Cincinnati Bengals head coach Zac Taylor said on Thursday that wide receiver A.J. Green is "a guy we want to be around." Green hasn't played in a game since December of 2018 and hasn't been a Pro Bowler since 2017 in his last full season. He's due to become a free agent next month and has played in just nine games the last two years, but the Bengals could still use him. If Cincinnati can't reach a long-term extension with the veteran, they're likely to use the franchise tag on him. Turning 32 this summer, Green has had 1,000 yards receiving in six of his eight seasons, but his fantasy stock will be way down since he hasn't been able to stay healthy of late. If he remains with the Bengals, as is expected, he'll likely have LSU quarterback Joe Burrow throwing him passes in 2020.
The Washington Redskins released tight end Jordan Reed on Thursday. The move was expected and will save the team $8.5 million in salary cap space. Reed missed all of the 2019 season with a concussion, his seventh documented one in his seven seasons. He was just cleared from the league's concussion protocol on Wednesday and has never played a full season in the NFL due to head and other injuries. Despite the lingering concussion concerns, a source close to Reed said he wants to continue playing. In a career-high 14 games in 2015, Reed had 87 catches for 952 yards and 11 touchdowns. Without Reed in the picture, Washington's top tight end is Jeremy Sprinkle, who had 26 catches in 2019. However, he's considered more of a blocker, so the 'Skins will surely look to bolster the position in free agency or the draft. If Reed continues his career and lands elsewhere, he'll strictly be a low-end injury risk as a TE2.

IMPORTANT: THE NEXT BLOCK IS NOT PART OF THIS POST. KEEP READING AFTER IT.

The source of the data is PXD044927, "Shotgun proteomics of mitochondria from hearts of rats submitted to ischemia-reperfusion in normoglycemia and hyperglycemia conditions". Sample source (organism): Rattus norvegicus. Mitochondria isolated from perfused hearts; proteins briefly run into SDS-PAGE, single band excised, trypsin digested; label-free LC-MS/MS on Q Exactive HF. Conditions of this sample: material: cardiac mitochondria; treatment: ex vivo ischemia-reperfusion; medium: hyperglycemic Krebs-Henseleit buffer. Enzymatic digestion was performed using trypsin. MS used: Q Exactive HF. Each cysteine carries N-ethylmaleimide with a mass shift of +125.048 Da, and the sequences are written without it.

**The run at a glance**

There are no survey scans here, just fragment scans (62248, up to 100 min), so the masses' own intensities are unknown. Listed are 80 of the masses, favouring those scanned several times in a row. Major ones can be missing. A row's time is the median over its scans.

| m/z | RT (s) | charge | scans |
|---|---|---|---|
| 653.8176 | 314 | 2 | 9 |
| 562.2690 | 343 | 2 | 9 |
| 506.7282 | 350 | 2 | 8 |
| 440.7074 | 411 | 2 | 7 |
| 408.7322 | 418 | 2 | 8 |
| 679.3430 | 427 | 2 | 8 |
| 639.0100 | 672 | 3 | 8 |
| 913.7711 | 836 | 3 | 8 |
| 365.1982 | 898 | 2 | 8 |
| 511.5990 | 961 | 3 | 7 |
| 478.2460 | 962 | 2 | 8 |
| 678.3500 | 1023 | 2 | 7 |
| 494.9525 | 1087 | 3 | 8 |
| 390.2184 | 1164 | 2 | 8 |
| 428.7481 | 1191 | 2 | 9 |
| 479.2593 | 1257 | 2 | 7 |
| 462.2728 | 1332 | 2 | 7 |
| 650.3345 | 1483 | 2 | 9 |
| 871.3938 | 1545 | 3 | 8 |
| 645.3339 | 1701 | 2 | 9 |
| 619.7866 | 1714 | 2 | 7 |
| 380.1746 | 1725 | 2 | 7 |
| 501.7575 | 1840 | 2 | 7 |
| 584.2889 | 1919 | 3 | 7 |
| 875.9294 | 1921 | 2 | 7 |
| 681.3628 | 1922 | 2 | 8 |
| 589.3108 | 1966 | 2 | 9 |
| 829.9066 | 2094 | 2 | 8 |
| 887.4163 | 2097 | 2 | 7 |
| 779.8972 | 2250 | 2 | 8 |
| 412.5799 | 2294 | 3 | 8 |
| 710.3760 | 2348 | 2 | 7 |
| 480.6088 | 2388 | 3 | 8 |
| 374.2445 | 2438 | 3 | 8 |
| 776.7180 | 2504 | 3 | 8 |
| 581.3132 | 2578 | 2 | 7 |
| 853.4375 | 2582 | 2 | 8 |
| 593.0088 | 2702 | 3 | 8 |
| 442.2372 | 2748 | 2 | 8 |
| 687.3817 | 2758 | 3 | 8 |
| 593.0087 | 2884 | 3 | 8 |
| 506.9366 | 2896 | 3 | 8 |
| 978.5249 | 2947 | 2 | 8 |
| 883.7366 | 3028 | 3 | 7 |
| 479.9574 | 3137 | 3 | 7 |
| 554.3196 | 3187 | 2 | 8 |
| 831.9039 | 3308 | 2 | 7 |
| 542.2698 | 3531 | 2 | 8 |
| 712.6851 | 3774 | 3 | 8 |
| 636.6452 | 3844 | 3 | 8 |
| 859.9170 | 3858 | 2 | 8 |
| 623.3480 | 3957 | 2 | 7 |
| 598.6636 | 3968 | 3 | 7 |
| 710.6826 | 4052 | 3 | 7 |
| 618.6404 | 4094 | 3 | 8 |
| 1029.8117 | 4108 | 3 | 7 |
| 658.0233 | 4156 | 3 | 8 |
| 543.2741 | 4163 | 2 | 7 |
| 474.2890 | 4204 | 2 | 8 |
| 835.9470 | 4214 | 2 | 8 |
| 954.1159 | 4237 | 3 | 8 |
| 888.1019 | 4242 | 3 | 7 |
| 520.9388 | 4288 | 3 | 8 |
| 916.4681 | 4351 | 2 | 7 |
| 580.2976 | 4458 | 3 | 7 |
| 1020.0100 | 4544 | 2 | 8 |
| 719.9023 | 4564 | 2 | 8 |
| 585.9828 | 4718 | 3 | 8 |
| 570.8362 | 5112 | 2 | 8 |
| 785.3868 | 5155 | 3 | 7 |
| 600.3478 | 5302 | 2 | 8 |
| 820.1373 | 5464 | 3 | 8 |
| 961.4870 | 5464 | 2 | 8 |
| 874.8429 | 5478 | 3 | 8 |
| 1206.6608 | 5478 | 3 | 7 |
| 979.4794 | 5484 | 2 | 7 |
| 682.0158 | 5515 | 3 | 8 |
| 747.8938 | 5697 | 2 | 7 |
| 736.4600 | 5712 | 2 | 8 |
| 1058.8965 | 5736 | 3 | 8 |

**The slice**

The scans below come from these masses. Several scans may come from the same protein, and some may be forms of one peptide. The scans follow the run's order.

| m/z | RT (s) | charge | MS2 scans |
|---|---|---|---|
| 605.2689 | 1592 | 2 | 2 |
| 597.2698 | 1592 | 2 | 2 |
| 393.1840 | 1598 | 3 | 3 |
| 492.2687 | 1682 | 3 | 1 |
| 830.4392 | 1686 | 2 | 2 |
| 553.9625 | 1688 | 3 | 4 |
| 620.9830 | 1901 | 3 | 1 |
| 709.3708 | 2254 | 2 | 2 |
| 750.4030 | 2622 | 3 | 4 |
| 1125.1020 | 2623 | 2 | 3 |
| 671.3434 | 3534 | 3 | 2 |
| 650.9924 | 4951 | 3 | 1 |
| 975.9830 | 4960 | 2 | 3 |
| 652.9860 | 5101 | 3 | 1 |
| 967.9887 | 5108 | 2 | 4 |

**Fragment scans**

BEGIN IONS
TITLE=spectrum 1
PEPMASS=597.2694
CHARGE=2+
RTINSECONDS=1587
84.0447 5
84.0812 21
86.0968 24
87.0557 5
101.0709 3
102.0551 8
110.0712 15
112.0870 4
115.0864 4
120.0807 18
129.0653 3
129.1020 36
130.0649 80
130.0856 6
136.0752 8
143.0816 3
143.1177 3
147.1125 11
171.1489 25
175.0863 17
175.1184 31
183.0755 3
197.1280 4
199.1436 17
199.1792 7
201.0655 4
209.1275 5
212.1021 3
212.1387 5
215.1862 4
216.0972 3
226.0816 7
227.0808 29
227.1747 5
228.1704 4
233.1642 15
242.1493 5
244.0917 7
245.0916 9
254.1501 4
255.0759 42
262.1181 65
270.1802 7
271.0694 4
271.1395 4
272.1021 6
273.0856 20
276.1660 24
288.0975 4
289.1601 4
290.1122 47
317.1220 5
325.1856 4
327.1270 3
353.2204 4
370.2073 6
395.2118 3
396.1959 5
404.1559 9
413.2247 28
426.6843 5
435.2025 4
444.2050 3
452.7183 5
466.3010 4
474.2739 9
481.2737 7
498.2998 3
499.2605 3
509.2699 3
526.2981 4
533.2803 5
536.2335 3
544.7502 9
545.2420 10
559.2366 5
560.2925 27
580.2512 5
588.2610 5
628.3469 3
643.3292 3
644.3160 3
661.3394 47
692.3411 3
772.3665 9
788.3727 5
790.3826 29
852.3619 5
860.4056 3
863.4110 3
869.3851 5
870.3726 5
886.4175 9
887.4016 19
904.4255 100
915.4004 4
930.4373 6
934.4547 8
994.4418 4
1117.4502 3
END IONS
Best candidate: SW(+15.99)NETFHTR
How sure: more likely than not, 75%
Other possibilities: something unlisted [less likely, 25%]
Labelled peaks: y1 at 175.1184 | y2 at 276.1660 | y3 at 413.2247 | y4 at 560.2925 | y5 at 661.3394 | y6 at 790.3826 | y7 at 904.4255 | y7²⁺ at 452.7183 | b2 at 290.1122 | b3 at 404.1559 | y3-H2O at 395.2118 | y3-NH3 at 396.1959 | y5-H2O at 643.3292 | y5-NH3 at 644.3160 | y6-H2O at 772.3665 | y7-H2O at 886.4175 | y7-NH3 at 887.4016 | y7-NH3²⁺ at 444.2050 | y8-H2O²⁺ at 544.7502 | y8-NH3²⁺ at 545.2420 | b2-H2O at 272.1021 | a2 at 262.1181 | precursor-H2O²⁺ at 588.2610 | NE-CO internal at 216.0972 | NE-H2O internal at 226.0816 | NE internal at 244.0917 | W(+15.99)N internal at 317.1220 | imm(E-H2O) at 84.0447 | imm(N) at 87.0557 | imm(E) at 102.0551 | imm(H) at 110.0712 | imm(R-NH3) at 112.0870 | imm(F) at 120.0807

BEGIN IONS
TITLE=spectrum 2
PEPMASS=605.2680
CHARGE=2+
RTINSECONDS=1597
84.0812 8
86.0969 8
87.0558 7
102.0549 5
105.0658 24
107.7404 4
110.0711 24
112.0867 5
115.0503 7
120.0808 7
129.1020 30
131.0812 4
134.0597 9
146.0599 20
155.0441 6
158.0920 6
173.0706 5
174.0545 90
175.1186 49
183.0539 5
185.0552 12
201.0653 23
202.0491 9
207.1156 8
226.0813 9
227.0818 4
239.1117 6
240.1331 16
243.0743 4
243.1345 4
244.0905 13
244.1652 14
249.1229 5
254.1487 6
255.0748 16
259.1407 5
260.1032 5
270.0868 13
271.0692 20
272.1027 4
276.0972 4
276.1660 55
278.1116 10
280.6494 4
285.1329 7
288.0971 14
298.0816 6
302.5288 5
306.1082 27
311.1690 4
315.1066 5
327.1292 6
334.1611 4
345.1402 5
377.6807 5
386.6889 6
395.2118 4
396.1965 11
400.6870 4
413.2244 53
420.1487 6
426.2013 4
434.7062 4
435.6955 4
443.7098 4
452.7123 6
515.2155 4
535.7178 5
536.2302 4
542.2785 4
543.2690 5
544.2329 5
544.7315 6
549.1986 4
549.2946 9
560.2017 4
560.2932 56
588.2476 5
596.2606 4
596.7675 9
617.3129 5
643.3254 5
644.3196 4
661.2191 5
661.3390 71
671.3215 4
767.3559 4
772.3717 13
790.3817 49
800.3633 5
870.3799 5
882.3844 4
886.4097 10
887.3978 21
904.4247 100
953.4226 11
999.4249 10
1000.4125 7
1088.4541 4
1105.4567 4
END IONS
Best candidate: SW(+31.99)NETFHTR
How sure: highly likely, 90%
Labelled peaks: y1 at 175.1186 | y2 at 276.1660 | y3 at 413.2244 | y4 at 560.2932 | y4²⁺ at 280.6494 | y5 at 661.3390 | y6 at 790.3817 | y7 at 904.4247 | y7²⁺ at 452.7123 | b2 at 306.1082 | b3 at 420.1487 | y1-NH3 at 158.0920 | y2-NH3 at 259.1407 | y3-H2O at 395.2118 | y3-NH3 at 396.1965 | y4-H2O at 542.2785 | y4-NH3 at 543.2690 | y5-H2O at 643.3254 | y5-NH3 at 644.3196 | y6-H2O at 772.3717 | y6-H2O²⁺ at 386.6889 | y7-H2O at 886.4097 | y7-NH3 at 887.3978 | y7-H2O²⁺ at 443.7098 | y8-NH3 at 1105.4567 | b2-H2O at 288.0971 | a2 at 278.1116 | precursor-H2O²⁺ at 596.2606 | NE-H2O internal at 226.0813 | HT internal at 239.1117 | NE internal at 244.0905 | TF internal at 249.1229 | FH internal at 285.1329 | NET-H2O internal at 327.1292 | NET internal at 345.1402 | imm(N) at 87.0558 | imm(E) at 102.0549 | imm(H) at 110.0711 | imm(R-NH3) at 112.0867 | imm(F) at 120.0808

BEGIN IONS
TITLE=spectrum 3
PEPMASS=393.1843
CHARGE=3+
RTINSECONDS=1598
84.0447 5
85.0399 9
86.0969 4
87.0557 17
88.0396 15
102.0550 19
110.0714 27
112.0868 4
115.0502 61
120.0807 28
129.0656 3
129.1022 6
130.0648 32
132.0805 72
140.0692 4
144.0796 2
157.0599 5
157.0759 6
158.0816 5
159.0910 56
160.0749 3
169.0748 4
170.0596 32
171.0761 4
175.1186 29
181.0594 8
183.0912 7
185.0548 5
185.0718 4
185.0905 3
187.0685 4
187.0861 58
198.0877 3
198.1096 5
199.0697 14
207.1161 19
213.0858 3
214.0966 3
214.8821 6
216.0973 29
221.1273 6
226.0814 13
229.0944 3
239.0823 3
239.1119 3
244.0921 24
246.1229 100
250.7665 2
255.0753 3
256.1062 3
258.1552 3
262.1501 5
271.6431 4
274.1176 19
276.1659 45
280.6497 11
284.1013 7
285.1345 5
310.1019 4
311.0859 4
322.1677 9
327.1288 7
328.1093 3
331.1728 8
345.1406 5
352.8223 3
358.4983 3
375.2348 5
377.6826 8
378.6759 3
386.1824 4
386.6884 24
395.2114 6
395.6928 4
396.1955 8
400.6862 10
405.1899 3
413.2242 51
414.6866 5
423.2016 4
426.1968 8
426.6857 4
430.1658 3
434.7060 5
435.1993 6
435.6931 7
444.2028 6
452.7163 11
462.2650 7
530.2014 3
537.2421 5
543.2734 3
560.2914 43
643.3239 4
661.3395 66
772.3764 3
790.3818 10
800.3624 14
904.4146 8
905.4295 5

Cleveland Browns wide receiver Jarvis Landry (hip) is expected to be sidelined six to eight months after having surgery to shave down some cartilage and remove two pieces of bone embedded in the labrum of his left hip on Feb. 4. The Browns expect Landry to make a full recovery for the 2020 season, but he might be limited in training camp and could be questionable for the Week 1. He will be on crutches for two weeks and then can continue with physical therapy and riding a stationary bike. Despite dealing with the hip injury in 2019, Landry didn't miss a game for the sixth straight year and had career highs in yards (1,174) and yards per catch (14.1). His six touchdowns were the second-best total of his career. With a new coaching staff in place, losing repetitions in training camp could be problematic. Landry will have some added risk as a WR2 in PPR leagues in 2020.
Minnesota Vikings defensive end Everson Griffen met two figures that voided the final three years of his contract by securing six or more sacks and playing 57 percent or more of the defensive snaps in 2019. As such, Griffen has exercised his right to opt out of his deal, according to a source. That will free up roughly $13 million in salary cap space for the Vikings, with $800,000 in dead money. The 32-year-old was already at risk of being cut with a $13.9 million cap hit in 2020. The Vikings might try to keep him around at a reduced price, as Griffen had eight sacks and 24 QB knockdowns last season. He's been a great complement to Danielle Hunter on the other side of the line, so losing Griffen would be a blow to the Vikes pass rush.